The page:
One teacher’s early literacy epiphany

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I recently met an experienced Melbourne primary teacher, Berys Dixon, who told me the delightful story of how she came to be an advocate of explicit, systematic, synthetic phonics.

Returning to work after raising her family, she was instructed to use a multiple-cues, guided reading approach with her class of five-year-olds. Many spoke a language other than English at home, and the school was in a low socioeconomic area.

One day, a parent complained that her child couldn’t sound out the words in his home reader. Berys advised the parent not to expect the child to sound out, but to encourage him to look at the picture, read ahead, have a guess etc. Then if he still couldn’t get the word, just read it for him.

Berys realised that what she had just said made no sense. She went home and started googling.

Rather than me paraphrasing the rest of Berys’s lovely story, which has a very happy ending, please take five minutes to listen to her telling it herself.

Because we’re all humans, we tend to understand and believe the personal stories other people tell us more than we understand and believe data and graphs.

I hope that Berys’s story (which is consistent with the very best data and graphs) will help persuade teachers of beginners and young strugglers to include explicit, systematic synthetic phonics in their literacy curriculum.

If her super-affordable and funny Pocket Rockets make that more possible, great. Each child’s set can be stored in a little photo album from the $2 shop, making them durable yet very small and lightweight for young children’s (often heavy and full) school bags.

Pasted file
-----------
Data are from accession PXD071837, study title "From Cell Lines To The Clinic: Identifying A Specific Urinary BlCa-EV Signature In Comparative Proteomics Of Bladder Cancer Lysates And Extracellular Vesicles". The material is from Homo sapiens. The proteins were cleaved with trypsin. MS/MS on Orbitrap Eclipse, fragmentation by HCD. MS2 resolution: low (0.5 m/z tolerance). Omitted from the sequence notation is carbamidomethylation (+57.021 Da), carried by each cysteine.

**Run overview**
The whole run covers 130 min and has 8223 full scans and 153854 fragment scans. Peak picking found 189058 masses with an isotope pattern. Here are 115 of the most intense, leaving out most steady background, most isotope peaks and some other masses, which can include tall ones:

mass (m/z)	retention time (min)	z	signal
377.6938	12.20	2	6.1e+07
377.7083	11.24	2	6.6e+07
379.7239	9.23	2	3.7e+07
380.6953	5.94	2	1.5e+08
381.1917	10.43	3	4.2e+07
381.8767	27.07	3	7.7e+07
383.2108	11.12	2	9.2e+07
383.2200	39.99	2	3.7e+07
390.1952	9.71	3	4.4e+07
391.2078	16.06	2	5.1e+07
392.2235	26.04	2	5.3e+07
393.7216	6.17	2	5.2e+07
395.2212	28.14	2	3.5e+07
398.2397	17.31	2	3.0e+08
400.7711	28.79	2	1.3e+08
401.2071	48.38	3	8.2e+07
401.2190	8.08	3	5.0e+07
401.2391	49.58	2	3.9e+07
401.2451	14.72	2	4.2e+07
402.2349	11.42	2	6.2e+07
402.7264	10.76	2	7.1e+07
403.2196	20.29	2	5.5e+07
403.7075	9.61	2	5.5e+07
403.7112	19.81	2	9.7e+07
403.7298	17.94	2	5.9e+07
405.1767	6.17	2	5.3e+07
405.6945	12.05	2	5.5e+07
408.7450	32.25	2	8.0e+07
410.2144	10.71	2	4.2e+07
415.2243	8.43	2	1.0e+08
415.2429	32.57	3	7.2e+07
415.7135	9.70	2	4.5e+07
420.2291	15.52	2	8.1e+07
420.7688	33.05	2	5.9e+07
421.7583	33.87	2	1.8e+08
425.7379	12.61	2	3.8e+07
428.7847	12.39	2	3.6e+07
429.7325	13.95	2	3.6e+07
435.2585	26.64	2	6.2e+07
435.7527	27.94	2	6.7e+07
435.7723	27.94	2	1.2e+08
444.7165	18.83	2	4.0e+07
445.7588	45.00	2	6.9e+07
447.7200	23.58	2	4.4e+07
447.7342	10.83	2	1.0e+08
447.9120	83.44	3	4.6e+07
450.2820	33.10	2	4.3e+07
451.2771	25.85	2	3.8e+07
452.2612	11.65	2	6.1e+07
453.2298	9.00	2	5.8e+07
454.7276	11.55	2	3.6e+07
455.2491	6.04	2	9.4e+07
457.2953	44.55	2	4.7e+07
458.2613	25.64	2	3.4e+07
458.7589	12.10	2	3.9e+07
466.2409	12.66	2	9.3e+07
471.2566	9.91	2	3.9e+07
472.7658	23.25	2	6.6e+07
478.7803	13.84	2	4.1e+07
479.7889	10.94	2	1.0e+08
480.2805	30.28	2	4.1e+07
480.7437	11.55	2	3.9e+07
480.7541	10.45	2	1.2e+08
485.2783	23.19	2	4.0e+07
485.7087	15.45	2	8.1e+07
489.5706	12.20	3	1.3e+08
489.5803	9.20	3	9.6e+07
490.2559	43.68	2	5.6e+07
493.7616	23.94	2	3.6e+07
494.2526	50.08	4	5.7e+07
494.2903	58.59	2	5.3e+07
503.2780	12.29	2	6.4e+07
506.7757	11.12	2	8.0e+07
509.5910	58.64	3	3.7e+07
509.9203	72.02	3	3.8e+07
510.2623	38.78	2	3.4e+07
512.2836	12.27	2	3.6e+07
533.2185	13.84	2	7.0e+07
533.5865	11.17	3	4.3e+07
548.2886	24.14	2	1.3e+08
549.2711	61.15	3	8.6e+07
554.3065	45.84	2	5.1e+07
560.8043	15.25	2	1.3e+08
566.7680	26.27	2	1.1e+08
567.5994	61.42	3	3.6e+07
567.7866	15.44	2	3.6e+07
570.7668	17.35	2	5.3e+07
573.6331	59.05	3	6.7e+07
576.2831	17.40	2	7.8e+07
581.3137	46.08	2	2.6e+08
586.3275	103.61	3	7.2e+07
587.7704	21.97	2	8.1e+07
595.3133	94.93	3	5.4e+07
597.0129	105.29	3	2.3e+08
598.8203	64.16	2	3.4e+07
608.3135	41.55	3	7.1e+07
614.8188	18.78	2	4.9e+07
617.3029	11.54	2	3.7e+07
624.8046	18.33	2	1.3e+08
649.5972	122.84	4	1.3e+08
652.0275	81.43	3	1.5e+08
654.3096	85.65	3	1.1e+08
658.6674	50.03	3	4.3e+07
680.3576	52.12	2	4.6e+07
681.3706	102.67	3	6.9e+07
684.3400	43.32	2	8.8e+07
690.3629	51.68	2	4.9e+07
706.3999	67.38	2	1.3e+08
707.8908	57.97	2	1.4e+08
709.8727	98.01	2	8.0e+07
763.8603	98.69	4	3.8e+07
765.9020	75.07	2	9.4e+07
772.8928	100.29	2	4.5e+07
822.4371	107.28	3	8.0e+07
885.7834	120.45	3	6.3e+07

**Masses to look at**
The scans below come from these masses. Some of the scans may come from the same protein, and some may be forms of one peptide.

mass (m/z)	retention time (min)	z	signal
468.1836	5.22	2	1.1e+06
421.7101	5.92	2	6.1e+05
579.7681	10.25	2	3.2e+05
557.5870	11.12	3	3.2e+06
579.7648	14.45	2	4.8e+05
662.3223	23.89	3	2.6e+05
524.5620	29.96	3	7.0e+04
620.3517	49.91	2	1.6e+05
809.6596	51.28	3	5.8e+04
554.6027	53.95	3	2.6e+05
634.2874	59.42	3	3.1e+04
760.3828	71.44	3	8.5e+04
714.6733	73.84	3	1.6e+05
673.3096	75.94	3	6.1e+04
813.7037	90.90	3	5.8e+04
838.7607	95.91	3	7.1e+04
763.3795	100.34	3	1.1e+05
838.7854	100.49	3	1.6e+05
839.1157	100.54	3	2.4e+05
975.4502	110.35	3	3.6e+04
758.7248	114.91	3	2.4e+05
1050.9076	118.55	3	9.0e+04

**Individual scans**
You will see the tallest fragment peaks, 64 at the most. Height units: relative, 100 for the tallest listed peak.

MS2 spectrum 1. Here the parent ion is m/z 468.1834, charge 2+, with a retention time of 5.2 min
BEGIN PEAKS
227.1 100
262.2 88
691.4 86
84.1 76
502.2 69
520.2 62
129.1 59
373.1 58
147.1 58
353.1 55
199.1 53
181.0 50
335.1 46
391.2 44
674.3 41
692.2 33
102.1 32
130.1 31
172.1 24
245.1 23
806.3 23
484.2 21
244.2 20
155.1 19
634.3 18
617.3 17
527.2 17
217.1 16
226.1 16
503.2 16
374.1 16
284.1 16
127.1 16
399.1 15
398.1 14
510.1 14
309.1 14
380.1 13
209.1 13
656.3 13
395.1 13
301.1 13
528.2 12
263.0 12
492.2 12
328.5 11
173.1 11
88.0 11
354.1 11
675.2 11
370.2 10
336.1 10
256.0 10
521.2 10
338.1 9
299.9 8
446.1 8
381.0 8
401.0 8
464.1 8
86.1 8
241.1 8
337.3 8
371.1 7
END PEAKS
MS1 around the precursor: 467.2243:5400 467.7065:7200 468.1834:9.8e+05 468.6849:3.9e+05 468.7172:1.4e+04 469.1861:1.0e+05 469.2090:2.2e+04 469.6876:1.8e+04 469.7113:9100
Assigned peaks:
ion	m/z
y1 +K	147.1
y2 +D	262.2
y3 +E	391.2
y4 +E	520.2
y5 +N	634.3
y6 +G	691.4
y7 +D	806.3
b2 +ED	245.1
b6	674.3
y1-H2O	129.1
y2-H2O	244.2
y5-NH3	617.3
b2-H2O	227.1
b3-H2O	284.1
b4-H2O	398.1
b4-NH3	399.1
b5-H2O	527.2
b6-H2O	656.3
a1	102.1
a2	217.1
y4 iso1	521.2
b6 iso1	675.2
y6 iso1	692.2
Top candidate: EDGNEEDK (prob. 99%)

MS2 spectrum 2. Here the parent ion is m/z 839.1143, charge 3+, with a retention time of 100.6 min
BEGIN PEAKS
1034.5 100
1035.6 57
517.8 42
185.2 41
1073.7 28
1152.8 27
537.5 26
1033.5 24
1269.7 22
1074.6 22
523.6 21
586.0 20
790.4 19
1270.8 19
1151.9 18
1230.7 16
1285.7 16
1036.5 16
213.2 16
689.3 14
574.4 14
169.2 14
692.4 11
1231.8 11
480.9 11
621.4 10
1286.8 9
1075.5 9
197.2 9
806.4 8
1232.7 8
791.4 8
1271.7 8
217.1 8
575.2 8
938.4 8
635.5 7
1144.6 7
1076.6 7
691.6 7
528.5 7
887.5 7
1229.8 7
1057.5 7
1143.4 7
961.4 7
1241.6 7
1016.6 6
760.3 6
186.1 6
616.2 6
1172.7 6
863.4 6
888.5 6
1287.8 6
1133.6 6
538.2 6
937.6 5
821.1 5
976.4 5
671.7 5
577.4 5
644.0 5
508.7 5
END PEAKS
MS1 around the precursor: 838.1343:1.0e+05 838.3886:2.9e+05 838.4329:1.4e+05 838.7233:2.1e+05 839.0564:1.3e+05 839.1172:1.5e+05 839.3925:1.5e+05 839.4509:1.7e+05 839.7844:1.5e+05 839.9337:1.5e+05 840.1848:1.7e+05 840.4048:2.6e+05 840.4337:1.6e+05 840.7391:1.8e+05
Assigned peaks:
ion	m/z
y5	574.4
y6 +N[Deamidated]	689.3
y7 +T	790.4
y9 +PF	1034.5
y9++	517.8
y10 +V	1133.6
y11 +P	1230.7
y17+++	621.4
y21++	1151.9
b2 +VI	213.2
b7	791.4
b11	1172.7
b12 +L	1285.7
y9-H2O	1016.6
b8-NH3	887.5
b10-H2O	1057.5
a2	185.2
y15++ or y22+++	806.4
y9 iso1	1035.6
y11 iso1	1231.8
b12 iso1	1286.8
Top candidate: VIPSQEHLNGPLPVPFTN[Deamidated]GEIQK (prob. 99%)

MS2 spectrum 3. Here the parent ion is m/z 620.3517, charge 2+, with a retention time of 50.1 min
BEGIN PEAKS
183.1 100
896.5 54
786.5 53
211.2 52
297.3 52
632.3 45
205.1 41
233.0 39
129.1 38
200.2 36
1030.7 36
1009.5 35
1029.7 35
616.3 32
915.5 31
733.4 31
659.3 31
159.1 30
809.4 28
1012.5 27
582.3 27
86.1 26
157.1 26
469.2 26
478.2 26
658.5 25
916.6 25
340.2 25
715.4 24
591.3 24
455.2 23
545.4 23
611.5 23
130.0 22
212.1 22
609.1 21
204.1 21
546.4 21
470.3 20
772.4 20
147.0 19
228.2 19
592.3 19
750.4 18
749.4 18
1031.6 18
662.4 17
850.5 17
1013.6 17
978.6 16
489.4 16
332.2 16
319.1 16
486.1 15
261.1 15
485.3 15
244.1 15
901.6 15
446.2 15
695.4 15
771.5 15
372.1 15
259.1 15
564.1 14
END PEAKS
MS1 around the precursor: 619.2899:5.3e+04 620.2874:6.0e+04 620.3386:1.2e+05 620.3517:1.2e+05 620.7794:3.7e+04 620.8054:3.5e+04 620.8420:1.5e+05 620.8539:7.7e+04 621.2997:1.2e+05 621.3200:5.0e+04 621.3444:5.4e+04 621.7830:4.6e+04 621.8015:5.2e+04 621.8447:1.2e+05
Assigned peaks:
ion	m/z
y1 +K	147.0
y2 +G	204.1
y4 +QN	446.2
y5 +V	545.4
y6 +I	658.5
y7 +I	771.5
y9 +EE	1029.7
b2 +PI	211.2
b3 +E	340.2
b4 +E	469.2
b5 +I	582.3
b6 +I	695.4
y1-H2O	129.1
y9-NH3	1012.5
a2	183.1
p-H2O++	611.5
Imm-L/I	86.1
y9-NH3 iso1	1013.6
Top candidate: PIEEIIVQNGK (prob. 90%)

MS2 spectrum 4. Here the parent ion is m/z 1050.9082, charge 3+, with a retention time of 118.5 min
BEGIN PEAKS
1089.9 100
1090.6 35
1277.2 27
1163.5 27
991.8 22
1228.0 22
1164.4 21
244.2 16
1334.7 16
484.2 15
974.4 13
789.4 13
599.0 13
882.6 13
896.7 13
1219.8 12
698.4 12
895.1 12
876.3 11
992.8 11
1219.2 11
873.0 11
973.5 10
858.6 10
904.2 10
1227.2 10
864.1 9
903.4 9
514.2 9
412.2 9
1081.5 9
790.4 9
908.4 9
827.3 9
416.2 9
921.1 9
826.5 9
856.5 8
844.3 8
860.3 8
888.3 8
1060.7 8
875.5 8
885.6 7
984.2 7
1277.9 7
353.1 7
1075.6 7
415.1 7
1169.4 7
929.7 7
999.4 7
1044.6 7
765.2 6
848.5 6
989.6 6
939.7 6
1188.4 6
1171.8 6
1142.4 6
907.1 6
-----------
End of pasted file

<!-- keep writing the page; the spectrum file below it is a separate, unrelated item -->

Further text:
The teaching sequence these booklets follow is from the UK government’s Letters And Sounds program. There are many free teaching resources for this program available online, click here, here and here for examples. Or just start googling, like Berys!

Update April 2019: Berys now has a website and her books are available in larger size and parent packs. I’ve also made a free downloadable beginners’ workbook following the same teaching sequence as her books, which you can print and use with the first set of her books (phase 2, the orange ones).


6 responses to “One teacher’s early literacy epiphany”

  1. Wendy hopkins says:

    Berys's success was exactly as described – I know because I was a work colleague at the time, and witnessed her drive and determination to help her students' achieve early Literacy success. The results she described were independently verified. Berys continues to inspire, assist and encourage teachers in this research-driven, systematic and effective process of learning to read and write.

    • Berys Dixon says:

      Thanks for your lovely comments Wendy, but I couldn't have done it without your inspiring leadership as junior Literacy Co-ordinator. I'd like to make the point that no school can improve its literacy program without the strong backing, encouragement and expert knowledge of of its literacy leaders..

  2. […] Thanks Spelfabet for this clear article and video clip. Author of Pocket Rockets tells how she had an epiphany and realised that she could change the lives of her pupils by adopting systematic synthetic phonics. Then she developed her own decodable booklets once she realised that the reading materials given to beginner readers developed guessing not decoding. […]

  3. […] One teacher’s early literacy epiphany | Spelfabet. […]

  4. Britney Nguyen says:

    Hi, My name is Britney. I am one of berys’ old student. I would like to meet her with a group of friends that she also taught, but i can’t seem to find a way to contact her.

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